Then the VIX once again rocketed up, closing at 49 on October 9th and signaling our latest interim bottom. As mentioned above, the QQQs closed at $20 that day and have accelerated northwards like a rocket ever since.
Interestingly, whether you went long at the first VIX 50 spike or the second VIX 49 spike, you still had the opportunity to earn big profits holding until today either way. While the recent VIX double top was as ugly as the drawn-out 1998 episode, it didn’t negate the powerful short-term buy signal of the venerable VIX.
As the VIX continues to fall towards its 25 technical-congestion level today, its strong sell signal could potentially be flashed at the QQQ $30 level. While by no means a certain prospect, the VIX showing its sell signal to speculators at the QQQ $30 50% rally level where the last two great bear-market rallies have failed would provide an enormous incentive to go short, sell calls, and buy puts in anticipation of the next great downleg. The shorting profit prospects are dazzling!
If you were fortunate enough to have longs deployed in advance in anticipation of this current bear rally as our Zeal Intelligence subscribers did, you can probably still hold on to your long positions for higher exit points in another few weeks. However if you do have outstanding longs and you are already losing sleep, don’t feel bad about selling now and pocketing your large call-options profits today.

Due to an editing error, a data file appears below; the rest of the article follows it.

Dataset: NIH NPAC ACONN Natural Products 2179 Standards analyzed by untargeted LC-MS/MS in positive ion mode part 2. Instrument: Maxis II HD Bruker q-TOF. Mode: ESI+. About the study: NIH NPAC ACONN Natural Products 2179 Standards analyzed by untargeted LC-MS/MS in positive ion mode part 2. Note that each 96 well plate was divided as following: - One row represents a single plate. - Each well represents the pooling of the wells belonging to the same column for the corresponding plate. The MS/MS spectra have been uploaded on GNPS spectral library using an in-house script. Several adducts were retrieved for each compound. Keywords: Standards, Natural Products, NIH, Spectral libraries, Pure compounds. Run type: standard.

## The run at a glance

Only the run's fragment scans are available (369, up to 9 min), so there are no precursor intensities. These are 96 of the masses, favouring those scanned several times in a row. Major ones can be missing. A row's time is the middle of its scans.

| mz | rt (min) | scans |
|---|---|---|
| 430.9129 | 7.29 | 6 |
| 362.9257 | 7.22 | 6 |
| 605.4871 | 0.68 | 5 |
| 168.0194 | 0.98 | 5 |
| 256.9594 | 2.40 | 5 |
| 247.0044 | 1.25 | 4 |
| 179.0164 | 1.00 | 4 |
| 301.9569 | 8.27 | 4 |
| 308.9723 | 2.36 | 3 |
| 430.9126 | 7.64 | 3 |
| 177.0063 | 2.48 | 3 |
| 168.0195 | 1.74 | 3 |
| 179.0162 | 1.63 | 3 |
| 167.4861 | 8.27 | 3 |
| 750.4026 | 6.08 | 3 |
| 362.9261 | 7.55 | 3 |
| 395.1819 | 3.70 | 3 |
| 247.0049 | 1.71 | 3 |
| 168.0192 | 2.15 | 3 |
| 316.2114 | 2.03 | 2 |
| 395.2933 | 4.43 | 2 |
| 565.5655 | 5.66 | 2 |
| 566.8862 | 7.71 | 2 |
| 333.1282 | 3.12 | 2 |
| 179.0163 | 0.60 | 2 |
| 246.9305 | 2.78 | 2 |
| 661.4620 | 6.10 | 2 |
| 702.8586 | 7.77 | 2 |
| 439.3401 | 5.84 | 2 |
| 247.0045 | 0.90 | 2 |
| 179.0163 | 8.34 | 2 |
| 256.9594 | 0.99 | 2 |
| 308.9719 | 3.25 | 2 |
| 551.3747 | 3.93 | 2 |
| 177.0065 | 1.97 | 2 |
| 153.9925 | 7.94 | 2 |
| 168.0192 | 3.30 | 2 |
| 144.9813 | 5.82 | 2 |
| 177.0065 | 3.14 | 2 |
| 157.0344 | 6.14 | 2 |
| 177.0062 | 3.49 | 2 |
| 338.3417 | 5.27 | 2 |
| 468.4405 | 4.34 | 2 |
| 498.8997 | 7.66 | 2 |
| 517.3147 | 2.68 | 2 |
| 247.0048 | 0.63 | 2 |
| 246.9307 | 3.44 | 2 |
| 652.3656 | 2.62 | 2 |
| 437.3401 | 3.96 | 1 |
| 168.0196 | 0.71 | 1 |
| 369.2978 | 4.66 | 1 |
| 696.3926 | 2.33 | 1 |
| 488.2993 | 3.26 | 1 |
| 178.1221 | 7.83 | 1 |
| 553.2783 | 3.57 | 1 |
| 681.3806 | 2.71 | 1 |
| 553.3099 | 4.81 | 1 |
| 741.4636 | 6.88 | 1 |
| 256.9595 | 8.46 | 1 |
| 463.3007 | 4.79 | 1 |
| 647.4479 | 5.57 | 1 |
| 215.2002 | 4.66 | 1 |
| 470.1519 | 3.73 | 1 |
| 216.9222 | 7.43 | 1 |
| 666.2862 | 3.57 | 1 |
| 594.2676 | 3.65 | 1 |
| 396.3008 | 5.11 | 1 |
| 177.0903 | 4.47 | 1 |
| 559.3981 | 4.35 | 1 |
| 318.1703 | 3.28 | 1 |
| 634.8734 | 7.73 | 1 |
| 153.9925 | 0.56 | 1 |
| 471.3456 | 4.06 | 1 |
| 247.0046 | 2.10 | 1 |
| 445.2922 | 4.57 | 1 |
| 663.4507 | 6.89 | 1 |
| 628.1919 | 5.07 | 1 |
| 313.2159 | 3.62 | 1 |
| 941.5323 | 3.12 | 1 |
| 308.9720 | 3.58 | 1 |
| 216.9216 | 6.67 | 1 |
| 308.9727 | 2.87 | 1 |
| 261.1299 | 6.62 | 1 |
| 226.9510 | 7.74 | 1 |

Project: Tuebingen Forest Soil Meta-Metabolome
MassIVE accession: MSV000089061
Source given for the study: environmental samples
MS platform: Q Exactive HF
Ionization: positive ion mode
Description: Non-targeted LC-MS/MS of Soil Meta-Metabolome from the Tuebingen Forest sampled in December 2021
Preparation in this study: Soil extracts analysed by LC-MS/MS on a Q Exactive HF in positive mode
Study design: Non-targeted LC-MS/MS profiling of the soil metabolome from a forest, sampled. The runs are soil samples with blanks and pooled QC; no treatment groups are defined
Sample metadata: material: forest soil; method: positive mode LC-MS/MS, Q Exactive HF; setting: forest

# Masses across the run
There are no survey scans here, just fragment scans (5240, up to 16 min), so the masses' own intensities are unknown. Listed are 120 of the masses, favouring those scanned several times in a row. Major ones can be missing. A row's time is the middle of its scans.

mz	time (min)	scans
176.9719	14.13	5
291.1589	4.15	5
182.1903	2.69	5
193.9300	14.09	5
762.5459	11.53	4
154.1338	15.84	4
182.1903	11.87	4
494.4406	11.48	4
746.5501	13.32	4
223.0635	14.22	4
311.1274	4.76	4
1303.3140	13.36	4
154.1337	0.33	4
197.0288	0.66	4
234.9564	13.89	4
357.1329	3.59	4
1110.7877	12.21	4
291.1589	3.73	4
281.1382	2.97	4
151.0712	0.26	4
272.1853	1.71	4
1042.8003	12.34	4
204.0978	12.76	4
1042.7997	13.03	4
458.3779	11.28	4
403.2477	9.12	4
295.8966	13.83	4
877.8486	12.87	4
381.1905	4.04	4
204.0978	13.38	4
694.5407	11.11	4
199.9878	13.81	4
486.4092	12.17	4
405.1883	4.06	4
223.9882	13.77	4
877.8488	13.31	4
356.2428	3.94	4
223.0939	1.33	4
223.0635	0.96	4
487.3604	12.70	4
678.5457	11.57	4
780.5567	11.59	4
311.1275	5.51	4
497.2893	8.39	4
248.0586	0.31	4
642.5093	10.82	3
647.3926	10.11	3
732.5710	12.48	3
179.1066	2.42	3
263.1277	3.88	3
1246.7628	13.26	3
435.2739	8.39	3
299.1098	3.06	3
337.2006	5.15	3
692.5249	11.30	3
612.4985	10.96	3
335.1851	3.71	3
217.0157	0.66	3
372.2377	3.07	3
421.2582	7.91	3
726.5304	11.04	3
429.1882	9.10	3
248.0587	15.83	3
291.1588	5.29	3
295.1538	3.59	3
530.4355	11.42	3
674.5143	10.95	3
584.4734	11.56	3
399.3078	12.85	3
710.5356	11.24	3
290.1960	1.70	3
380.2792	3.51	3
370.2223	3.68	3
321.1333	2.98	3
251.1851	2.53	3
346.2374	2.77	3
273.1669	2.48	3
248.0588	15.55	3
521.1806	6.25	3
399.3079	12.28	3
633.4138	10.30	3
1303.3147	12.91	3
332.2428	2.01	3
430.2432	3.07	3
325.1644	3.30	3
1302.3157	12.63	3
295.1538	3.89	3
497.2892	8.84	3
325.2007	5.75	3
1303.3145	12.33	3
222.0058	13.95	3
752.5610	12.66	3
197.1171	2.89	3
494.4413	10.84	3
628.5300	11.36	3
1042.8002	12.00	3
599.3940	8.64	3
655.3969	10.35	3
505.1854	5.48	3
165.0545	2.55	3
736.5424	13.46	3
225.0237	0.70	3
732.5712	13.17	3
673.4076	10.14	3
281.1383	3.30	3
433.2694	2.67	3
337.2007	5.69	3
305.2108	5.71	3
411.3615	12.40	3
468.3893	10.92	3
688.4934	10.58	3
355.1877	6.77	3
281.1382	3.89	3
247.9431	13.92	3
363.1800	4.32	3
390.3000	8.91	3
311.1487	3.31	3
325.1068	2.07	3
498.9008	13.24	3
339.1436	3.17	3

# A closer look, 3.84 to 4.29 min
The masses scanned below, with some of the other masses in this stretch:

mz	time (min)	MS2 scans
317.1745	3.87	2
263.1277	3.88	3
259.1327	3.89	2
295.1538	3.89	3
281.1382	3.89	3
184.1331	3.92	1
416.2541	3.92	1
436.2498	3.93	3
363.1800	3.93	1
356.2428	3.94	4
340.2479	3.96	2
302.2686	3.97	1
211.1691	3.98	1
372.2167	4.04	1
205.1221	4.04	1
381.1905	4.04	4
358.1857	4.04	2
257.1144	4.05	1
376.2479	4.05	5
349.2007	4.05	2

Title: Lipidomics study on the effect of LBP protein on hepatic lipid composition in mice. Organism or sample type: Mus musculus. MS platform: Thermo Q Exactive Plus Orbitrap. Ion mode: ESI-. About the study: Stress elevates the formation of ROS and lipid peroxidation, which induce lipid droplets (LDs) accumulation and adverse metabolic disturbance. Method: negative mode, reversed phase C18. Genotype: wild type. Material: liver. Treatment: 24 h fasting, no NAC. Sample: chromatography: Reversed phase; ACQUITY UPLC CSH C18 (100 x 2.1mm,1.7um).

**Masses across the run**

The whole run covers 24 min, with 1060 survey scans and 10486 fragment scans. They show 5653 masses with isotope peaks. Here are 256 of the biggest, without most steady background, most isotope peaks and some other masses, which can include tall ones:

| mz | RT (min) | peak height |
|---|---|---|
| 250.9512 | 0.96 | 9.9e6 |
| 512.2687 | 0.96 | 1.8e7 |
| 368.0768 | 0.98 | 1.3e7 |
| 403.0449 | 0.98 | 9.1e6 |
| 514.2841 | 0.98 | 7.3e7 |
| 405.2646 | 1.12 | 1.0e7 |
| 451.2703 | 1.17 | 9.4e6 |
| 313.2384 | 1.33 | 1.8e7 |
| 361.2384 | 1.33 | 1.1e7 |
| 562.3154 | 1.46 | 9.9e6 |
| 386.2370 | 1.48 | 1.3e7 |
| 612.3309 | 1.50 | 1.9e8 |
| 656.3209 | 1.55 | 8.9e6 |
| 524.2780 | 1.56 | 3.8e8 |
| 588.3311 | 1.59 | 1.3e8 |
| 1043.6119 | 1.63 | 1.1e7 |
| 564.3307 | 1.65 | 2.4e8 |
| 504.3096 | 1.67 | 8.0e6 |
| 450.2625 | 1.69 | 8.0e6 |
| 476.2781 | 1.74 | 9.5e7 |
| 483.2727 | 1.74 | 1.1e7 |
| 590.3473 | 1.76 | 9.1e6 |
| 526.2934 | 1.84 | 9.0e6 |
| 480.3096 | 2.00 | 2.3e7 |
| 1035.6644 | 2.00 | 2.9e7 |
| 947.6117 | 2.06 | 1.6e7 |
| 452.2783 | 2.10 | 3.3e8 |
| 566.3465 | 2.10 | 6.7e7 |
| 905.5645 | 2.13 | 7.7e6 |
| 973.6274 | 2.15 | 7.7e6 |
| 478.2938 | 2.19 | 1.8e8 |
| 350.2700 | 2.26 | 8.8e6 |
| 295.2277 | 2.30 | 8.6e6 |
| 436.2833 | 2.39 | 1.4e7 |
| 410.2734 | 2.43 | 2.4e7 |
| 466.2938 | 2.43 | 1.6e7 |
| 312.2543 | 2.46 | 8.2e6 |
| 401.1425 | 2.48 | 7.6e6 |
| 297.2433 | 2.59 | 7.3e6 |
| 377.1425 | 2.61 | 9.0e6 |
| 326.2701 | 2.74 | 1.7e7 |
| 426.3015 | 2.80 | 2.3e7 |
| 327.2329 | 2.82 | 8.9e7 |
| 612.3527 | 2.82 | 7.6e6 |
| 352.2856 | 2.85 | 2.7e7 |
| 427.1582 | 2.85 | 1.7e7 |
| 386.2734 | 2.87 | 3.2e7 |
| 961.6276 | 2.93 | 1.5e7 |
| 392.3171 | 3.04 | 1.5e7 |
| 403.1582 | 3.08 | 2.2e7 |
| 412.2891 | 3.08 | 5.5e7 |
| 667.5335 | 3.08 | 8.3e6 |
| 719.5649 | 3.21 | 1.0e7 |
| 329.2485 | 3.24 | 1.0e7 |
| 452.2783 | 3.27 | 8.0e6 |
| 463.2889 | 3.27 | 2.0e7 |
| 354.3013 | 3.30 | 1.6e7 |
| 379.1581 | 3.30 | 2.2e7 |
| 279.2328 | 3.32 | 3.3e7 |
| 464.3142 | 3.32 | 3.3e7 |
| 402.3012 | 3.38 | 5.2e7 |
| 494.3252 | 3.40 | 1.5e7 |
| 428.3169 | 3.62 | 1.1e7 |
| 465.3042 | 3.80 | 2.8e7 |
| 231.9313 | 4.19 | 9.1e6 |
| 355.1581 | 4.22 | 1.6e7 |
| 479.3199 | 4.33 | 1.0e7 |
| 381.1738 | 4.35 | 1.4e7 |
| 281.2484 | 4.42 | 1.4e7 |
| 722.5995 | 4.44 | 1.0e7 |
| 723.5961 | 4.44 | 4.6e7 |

But if you don’t already have any longs deployed now, it makes little sense to go long today when most of the bear rally is likely behind us. It’s probably best to wait for The Big Trade, put-optioning the heck out of the next major downleg in this brutal ongoing supercycle NASDAQ bust.
If you are an active short-term speculator and this type of information interests you, please consider subscribing to our newsletter. Every month we monitor the indices and potential long and short signals and recommend specific options trades based on our research. The November 2002 issue of Zeal Intelligence just published outlines even more technical indicators we are eagerly watching for the short signal for The Big Trade, as well as potential bear-rally target levels for the major equity indices.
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While this recent bear-market rally was fun for those who anticipated it, the short-side profits in the coming US equity downleg as the Great Bear bust continues have the potential to be truly legendary!
Adam Hamilton, CPA November 8, 2002 Subscribe at www.zealllc.com/subscribe.htm